Evolutionary dynamics at the tumor edge reveals metabolic imaging biomarkers
J. Jiménez-Sánchez, J.J. Bosque, G.A. Jiménez-Londoño, D. Molina-García, A. Martínez-Rubio, J. Pérez-Beteta, C. Ortega-Sabater, A.F Honguero-Martínez, A.M. García-Vicente, G.F. Calvo, V.M. Pérez-García
Proceedings of the National Academy of Sciences (USA) 118(6) e2018110118 (2021).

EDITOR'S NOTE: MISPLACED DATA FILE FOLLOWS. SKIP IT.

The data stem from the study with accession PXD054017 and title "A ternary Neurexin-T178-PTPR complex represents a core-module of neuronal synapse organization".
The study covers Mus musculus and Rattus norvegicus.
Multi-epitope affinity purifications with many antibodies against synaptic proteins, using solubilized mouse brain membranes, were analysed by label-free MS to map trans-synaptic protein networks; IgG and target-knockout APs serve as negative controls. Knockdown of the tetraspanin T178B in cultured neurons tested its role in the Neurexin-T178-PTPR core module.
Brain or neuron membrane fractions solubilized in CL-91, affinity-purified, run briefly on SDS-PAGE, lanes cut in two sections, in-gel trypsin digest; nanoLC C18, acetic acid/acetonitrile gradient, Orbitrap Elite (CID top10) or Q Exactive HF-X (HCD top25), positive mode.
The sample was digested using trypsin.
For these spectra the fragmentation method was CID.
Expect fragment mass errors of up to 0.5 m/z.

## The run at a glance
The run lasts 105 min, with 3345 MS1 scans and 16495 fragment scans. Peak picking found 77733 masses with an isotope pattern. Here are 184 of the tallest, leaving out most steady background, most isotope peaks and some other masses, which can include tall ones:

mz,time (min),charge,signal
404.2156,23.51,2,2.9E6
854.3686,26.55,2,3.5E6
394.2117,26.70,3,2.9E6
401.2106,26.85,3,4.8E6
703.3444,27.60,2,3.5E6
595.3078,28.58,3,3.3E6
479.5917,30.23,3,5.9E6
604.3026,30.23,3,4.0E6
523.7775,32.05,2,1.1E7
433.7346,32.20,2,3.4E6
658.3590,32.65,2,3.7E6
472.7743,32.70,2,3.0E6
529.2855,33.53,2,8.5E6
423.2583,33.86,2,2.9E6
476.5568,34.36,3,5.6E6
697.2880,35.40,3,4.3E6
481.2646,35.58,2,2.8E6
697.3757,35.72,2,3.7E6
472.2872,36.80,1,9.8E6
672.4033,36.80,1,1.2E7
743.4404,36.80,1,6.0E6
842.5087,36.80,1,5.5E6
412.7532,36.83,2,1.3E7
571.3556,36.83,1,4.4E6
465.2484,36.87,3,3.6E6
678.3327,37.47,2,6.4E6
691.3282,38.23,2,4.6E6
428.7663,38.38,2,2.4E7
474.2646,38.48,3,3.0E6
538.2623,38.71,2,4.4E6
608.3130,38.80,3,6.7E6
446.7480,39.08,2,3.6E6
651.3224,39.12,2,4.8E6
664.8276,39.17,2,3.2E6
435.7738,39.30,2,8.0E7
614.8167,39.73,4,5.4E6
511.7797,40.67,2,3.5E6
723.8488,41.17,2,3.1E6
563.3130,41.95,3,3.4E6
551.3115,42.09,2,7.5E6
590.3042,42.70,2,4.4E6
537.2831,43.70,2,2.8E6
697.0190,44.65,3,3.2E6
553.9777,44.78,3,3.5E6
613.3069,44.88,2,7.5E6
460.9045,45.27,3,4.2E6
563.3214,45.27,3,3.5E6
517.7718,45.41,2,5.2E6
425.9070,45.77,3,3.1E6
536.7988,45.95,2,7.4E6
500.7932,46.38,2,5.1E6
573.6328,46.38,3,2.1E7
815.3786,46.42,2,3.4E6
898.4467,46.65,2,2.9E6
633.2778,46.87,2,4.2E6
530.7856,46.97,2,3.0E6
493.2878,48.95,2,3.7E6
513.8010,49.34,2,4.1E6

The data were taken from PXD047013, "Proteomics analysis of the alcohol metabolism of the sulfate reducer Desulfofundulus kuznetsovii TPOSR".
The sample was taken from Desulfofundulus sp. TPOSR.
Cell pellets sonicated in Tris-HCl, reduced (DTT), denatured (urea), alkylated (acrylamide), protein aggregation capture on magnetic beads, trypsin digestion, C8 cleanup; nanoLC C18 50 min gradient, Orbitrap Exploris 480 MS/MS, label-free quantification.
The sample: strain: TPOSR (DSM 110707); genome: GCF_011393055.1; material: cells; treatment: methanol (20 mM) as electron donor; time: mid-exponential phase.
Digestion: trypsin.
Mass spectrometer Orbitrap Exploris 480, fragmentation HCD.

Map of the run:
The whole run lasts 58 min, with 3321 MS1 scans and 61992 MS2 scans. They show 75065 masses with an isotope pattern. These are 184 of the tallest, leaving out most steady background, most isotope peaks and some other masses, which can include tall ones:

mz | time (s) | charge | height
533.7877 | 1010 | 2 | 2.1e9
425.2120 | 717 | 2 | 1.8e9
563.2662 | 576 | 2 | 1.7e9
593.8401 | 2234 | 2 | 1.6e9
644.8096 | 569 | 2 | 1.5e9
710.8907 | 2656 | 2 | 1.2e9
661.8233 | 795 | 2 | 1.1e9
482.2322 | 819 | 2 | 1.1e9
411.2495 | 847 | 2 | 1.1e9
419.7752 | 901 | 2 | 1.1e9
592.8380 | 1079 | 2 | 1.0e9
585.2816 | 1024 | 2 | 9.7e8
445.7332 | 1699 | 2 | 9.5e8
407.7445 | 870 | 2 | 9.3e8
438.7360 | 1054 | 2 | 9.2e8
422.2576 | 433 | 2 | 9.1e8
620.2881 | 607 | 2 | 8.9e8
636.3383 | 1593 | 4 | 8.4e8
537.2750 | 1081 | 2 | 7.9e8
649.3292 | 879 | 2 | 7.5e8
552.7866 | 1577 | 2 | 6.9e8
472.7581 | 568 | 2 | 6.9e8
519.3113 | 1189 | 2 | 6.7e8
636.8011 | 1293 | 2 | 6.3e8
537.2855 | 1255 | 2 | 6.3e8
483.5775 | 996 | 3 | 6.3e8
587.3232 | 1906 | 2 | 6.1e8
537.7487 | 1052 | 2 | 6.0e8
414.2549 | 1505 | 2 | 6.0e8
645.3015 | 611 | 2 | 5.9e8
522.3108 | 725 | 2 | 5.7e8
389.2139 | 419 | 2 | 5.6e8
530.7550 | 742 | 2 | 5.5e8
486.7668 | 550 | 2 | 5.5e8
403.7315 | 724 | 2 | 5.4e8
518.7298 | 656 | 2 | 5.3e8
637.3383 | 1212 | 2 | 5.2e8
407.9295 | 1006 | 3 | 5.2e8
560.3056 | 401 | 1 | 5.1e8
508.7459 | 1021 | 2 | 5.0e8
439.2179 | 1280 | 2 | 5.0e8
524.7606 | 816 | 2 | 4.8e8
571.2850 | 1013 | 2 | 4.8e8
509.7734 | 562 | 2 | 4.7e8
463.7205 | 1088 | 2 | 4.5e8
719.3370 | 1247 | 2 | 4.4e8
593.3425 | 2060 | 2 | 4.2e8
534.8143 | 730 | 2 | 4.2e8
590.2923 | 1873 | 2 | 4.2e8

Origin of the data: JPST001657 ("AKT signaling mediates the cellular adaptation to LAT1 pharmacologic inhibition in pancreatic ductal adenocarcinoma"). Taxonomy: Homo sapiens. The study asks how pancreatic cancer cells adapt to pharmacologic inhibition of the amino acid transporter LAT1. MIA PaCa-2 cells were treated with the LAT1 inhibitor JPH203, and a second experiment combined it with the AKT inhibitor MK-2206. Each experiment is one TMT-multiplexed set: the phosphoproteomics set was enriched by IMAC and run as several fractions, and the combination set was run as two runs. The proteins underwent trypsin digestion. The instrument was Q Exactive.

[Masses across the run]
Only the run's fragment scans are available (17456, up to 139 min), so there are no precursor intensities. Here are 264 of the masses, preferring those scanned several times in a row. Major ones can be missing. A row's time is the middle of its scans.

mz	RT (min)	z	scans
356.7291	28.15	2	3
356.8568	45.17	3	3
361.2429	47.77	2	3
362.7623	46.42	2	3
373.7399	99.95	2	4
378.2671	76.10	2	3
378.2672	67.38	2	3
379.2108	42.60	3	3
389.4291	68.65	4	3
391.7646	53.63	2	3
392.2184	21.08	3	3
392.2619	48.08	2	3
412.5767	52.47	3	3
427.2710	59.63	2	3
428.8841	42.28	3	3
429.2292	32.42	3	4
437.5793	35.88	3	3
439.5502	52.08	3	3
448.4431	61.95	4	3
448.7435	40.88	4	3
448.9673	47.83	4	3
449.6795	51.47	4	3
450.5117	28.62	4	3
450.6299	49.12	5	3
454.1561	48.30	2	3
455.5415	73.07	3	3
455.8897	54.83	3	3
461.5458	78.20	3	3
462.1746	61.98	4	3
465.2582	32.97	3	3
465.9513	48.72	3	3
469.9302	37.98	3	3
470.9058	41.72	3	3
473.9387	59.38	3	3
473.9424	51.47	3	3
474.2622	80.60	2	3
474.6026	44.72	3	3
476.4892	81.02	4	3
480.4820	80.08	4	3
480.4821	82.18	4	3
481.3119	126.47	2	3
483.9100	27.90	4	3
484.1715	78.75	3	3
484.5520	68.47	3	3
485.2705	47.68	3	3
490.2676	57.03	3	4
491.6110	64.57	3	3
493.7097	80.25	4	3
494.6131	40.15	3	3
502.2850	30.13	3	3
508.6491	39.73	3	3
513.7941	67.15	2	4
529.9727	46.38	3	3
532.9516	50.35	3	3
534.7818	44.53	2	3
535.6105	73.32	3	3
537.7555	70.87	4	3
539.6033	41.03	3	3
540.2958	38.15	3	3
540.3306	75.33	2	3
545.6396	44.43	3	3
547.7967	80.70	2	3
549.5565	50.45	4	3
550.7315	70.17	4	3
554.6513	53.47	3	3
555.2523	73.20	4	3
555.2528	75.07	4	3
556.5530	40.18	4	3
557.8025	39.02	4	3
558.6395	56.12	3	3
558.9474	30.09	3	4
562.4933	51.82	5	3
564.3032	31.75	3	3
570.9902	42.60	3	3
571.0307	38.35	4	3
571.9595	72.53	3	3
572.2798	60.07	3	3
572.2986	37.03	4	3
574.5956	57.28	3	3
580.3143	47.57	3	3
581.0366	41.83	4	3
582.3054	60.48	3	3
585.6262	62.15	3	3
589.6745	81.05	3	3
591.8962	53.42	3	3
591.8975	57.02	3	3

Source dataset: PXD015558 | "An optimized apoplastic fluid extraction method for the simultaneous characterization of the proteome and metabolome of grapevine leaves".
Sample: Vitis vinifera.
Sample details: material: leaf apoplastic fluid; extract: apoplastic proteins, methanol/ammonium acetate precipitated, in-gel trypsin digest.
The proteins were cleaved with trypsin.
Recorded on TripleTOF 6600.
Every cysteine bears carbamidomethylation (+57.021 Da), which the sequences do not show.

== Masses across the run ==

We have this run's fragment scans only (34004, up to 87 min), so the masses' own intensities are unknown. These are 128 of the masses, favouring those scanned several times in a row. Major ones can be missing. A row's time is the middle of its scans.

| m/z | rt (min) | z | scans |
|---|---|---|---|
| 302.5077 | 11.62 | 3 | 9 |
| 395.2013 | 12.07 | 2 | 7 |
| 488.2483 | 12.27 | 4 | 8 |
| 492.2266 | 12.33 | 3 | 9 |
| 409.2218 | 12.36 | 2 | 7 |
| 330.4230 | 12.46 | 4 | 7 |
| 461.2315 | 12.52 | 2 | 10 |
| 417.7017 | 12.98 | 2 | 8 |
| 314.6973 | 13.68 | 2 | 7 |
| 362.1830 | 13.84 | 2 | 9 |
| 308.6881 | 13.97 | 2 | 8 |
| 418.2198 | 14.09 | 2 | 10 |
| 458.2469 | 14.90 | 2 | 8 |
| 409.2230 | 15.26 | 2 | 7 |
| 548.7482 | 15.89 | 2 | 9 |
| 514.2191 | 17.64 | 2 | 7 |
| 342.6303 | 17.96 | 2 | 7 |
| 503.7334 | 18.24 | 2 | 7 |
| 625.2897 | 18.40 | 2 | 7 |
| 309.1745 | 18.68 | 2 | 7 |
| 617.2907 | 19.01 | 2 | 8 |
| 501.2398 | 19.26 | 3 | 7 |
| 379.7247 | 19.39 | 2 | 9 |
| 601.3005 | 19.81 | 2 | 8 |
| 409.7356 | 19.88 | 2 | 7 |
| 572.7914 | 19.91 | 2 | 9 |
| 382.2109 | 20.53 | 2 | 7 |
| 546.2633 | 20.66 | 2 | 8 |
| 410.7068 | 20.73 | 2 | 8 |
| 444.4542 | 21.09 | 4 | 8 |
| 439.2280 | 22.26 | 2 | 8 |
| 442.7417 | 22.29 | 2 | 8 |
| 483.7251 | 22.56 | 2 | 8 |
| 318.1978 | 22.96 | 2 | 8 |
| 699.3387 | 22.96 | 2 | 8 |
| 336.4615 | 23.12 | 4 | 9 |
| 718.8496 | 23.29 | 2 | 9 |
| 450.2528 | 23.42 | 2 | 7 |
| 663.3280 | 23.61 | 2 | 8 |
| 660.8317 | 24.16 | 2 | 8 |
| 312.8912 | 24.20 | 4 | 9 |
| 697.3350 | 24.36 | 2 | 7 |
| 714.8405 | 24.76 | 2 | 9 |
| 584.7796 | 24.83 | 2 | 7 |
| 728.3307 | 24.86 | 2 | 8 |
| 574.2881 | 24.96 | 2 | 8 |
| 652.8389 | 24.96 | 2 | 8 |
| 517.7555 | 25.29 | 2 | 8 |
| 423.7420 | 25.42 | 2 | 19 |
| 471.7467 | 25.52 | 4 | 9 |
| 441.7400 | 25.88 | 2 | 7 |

Human cancers are biologically and morphologically heteroge- neous. A variety of clonal populations emerge within these neoplasms and their interaction leads to complex spatiotempo- ral dynamics during tumor growth. We studied the reshaping of metabolic activity in human cancers by means of continuous and discrete mathematical models and matched the results to positron emission tomography (PET) imaging data. Our models revealed that the location of increasingly active proliferative cel- lular spots progressively drifted from the center of the tumor to the periphery, as a result of the competition between gradu- ally more aggressive phenotypes. This computational finding led to the development of a metric, normalized distance from 18F- fluorodeoxyglucose (18F-FDG) hotspot to centroid (NHOC), based on the separation from the location of the activity (prolifera- tion) hotspot to the tumor centroid. The NHOC metric can be computed for patients using 18F-FDG PET–computed tomography (PET/CT) images where the voxel of maximum uptake (standard- ized uptake value [SUV]max) is taken as the activity hotspot. Two datasets of 18F-FDG PET/CT images were collected, one from 61 breast cancer patients and another from 161 non–small-cell lung cancer patients. In both cohorts, survival analyses were carried out for the NHOC and for other classical PET/CT-based biomarkers, finding that the former had a high prognostic value, outperform- ing the latter. In summary, our work offers additional insights into the evolutionary mechanisms behind tumor progression, provides a different PET/CT-based biomarker, and reveals that an activity hotspot closer to the tumor periphery is associated to a worst patient outcome.